Obstacles are a big part of high school basketball coach Norman Dale’s life in “Hoosiers.” Played to the hilt by Gene Hackman, Dale is a man that sticks to his guns in 1951 Indiana. He ignores suggestions, boots interim coaches and rebellious players, hires the alcoholic Shooter (Dennis Hopper) as an assistant and refuses to beg moody protégé Jimmy (Maris Valainis) to play for his Hickory Huskers. Worse, Dale succeeds a beloved local coach who recently passed away, and the outsider’s meddling doesn’t sit well with the townspeople of the fictional Hickory. Dale gets the last laugh during an improbable run to the state championship game, and the coach instills the ultimate belief in the boys along the way: they can do anything together, as a team.
Newly available in a collector’s edition double-DVD from MGM, the 1986 film is rooted in one of the Hoosier State’s most savored basketball moments: the underdog Milan Indians’ upset of the Muncie Bearcats in the 1954 Indiana High School Championship game, where “Hoosiers” draws its climax. Only Indiana boys could make a movie like this, so it’s no surprise that director David Anspaugh hails from Decatur and writer Angelo Pizzo is a Bloomington native. Basketball is a religion in their home state, and “Hoosiers” has an air of respect for the game that other flicks never convey about a sport. A booming bounce of a basketball, sunlight streaming through windows and floors shining bright and squeaking loudly combine to make “Hoosiers” a church service, and they channel their home state’s legendary hoops fervor into a cinematic love letter. Thought the geographic tie with high school sports was done well enough in last year’s “Friday Night Lights”? Think again.
Quality family entertainment doesn’t get much better than “Hoosiers.” A good script helps, and nearly everyone delivers. Hackman, in a role originally intended for Jack Nicholson, fires on all cylinders as a coach who is as much in need of an internal confidence boost as his players. Nicholson wouldn’t have worked here, anyway. His larger-than-life persona doesn’t fit Dale, and Hackman, one of Hollywood’s hardest workers (banging out 40 movies in the last two decades), delivers lines like “God wants you on the floor” and “You’ll be sorry on the bench” more naturally than Jack ever could. His bench players are even better: Hopper had devolved into a drug-addled joke during the first half of the 1980s; spearheading one of the biggest comebacks in movie history, his portrayal of the self-destructive Shooter matched the intense Feck (in “The River’s Edge”) and psychotic Frank Booth (in “Blue Velvet) and earned him a supporting actor nomination.
The young Huskers’ lack of acting experience is a plus. None have much individual presence but there’s no time for it to develop. A team effort, the rookies pull it off to their benefit. Of the Huskers (Valainis, Scott Summers, Wade Schenck, David Neidorf, Brad Long, Steve Hollar, Brad Boyle and the late Kent Poole), over half never acted again and all except Valainis went the college basketball route. The team can be too generic – one’s short, another a dissenter, more have internal or parental problems, etc. That’s tolerable compared to Barbara Hershey, who is on the opposite end of the acting spectrum. Her Myra Fleener was clearly written into the script for a female lead. Come on guys, it’s a sports movie – there’s no time for girls! Fleener’s presence is tedious agony; she wanders through “Hoosiers” as out of place as John Rocker at a diversity seminar. Unless she’s keeping score or getting water, save her for “A League Of Their Own.”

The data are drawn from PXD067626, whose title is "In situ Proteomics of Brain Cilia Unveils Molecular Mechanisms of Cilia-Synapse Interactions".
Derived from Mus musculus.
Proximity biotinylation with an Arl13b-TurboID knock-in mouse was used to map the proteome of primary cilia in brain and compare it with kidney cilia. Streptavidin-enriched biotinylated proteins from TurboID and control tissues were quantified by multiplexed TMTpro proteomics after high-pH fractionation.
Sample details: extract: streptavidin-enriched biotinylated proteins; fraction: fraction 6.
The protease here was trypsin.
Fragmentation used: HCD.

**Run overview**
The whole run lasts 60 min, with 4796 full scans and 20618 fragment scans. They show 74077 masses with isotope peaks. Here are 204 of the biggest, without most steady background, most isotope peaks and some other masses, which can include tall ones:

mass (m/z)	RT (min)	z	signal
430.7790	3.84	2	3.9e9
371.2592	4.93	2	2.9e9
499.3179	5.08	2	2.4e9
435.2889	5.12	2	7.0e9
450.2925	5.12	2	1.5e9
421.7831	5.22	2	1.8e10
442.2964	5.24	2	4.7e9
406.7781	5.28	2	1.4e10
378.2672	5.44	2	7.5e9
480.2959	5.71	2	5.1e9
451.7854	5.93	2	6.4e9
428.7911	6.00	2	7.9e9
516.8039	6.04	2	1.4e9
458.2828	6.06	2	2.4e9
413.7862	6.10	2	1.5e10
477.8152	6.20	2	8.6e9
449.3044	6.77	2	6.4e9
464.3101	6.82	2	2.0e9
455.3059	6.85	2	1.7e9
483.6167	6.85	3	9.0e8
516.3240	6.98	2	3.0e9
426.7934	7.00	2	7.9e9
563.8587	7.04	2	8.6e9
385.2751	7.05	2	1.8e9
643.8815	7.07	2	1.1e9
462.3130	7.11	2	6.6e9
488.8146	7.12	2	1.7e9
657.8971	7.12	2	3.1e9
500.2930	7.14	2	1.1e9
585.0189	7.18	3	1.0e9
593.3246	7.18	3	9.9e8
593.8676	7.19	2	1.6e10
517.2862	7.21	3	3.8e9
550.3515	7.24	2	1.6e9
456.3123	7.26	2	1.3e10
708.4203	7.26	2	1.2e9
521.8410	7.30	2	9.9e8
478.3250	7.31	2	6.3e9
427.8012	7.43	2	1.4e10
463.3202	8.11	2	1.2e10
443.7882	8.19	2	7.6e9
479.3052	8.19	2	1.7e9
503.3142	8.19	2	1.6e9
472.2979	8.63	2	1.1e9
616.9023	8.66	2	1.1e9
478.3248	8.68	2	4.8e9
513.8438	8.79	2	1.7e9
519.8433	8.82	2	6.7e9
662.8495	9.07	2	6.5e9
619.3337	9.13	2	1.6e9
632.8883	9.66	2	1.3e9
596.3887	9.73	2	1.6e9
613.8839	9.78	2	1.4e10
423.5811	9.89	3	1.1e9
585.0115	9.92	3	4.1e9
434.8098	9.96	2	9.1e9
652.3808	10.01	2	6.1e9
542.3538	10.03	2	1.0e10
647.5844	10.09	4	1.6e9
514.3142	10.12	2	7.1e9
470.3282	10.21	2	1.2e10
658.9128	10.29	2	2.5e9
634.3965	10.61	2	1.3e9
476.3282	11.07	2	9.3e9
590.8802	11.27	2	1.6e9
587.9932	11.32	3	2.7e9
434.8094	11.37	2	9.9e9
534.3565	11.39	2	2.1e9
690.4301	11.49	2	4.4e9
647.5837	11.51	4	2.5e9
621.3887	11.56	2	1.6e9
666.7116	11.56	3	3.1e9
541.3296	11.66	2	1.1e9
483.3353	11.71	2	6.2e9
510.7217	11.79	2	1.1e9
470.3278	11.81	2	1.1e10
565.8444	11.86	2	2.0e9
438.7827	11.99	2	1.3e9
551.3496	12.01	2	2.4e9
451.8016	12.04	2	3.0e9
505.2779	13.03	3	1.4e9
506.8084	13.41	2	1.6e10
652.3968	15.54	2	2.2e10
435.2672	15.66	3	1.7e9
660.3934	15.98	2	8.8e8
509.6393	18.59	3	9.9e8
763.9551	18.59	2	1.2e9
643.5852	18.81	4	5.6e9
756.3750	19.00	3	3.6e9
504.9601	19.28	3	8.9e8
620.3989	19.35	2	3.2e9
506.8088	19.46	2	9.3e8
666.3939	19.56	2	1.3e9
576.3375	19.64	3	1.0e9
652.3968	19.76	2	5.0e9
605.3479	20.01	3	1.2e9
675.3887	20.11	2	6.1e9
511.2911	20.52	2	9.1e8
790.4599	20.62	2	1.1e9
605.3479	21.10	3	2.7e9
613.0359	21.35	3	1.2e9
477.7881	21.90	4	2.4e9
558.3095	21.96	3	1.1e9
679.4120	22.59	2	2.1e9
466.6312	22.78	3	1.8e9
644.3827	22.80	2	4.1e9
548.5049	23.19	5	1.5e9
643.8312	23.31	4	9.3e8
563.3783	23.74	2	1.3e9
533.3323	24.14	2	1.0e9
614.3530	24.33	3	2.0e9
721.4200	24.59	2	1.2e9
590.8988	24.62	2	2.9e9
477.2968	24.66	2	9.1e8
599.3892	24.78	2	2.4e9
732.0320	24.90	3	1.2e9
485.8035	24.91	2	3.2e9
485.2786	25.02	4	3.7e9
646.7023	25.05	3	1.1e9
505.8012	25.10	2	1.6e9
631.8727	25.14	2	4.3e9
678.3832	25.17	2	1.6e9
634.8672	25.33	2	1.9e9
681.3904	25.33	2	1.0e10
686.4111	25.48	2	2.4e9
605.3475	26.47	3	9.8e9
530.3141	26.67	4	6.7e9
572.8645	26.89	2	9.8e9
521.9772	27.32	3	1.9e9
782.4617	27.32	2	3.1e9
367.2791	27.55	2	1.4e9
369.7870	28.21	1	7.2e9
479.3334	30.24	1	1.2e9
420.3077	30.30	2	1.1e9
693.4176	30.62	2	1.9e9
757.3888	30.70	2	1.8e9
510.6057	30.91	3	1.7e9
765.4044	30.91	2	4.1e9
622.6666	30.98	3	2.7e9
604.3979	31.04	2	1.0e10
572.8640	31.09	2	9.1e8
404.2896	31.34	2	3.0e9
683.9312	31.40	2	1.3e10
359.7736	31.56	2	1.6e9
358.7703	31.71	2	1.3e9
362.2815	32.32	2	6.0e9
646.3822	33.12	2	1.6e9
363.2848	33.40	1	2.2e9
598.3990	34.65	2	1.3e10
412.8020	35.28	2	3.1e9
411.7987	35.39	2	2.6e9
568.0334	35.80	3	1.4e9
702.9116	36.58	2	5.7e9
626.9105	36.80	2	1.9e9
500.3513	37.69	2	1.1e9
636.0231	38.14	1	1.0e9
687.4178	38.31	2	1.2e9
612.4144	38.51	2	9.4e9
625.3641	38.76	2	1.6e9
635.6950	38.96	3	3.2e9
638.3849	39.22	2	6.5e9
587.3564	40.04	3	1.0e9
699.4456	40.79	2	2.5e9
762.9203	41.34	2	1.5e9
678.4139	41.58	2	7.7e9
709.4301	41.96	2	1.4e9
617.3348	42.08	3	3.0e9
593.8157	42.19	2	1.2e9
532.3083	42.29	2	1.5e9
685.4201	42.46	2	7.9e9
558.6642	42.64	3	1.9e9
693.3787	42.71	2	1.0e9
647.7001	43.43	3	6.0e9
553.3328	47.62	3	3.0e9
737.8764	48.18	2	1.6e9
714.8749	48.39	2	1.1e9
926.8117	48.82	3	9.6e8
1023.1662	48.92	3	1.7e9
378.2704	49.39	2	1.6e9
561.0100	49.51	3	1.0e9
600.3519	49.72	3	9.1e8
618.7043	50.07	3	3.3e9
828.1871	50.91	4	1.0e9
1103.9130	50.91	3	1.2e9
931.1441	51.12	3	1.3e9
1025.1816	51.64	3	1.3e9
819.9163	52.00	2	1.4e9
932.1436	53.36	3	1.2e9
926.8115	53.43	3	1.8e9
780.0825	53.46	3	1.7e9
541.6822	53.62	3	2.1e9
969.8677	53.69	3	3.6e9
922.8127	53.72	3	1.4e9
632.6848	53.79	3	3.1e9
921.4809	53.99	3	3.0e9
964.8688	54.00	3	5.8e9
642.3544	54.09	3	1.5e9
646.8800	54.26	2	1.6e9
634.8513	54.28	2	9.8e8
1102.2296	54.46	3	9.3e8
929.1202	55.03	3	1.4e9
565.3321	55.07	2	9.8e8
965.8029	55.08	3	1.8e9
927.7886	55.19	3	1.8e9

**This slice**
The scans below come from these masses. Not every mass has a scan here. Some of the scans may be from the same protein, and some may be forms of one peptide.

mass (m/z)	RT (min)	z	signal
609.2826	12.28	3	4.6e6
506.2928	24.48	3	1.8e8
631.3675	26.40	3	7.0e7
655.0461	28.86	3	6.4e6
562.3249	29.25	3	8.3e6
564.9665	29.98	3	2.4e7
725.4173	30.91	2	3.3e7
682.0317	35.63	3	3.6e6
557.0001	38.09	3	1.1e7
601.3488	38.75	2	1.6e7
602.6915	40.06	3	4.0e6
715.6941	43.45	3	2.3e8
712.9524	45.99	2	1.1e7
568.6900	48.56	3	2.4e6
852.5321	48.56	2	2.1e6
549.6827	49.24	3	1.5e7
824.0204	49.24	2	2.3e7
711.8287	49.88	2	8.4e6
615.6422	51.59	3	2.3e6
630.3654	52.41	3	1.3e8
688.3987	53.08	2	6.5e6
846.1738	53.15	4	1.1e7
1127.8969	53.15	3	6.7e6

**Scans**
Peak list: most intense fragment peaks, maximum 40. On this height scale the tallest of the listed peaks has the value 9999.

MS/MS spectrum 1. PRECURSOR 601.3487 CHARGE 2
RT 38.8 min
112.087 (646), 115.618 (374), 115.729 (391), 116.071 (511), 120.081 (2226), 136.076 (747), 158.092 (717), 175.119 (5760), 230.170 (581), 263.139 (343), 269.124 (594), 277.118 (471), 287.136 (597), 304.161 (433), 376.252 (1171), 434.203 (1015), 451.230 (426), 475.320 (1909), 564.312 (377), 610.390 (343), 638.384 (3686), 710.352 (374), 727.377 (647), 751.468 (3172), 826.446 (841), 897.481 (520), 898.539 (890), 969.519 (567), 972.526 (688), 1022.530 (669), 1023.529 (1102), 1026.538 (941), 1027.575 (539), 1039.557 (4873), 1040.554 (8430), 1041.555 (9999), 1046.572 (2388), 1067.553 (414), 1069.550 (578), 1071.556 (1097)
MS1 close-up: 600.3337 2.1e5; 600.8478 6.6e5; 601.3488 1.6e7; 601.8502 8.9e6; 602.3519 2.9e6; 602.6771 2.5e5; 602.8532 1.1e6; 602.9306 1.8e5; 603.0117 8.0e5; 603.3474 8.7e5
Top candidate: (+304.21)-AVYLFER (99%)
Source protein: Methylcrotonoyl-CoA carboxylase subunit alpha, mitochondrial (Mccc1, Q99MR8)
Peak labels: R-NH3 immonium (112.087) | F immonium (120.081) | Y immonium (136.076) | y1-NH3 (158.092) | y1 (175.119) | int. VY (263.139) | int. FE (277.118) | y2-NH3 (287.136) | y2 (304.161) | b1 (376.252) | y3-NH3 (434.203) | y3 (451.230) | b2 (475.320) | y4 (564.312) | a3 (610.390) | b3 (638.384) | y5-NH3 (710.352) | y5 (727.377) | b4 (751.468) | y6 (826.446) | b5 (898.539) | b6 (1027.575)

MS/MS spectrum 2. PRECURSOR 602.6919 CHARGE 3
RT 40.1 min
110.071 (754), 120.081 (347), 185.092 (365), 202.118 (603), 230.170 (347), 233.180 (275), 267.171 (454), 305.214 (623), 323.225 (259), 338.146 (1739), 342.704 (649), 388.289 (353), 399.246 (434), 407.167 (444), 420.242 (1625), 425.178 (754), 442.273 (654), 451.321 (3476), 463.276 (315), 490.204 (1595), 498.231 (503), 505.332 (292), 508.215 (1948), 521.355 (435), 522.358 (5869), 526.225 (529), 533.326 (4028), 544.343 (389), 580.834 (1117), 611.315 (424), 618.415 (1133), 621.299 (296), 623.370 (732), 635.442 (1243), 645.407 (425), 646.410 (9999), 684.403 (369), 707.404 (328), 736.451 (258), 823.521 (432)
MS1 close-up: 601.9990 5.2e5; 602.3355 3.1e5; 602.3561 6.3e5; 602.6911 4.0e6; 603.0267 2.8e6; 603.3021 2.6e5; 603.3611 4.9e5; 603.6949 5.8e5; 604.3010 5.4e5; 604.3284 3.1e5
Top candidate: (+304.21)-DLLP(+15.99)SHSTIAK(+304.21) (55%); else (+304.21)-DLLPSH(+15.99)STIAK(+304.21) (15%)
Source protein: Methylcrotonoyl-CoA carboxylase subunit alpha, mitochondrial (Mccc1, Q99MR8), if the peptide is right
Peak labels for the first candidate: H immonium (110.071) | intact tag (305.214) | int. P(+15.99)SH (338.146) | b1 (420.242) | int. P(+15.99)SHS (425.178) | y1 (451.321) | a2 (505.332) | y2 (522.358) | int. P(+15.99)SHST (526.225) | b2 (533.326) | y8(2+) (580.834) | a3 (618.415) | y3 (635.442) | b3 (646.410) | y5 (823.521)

MGM’s new package is a champ. The hi-def 16×9 transfer makes every inch of the Indiana countryside look killer, and its 5.1 surround sound is badass. The bonus disc is a sixth man that comes out of nowhere, adding the entire 40 minutes of the Milan/Muncie game. While a horribly bad ‘80s instrumental bookends the match and scratches run throughout, it’s something that only matters on DVD. “Hoosier History: The Truth Behind The Legend” is a new documentary that notably gets recent retirees Miller and Purdue University’s legendary basketball coach Gene Keady to comment on Indiana and the game of basketball. Current Pacers coach Rick Carlisle, ESPN’s Bill Simmons and players from the famous Milan and Muncie squads chat, too. Deleted scenes fill in some gaps, plus you can finally find out what happened to Buddy.
It’s typical that the Los Angeles Times, a publication in a city with the most famously indifferent fans, proclaimed “Hoosiers” as “the best sports movie ever made.” It’s not. That honor is saved for “The Pride Of The Yankees,” “Raging Bull,” “The Natural” or possibly the original version of “The Longest Yard.” The film is the best basketball film, almost making it forgivable that Pizzo and Anspaugh are IU alums. The pair recently collaborated on “The Game Of their Lives” and again mined Indiana sports history for 1993’s “Rudy” (which I refuse to watch until they make a John Wooden flick, out of respect for my Boilermakers). The Academy thought “Crocodile Dundee” was more deserving of a dark horse original screenplay nomination in 1986, but the duo’s first effort did get recognized at the Independent Spirit Awards and a decade later won them a special achievement award at the Heartland Film Festival. A wise decision, because “Hoosiers” has a lot of heart.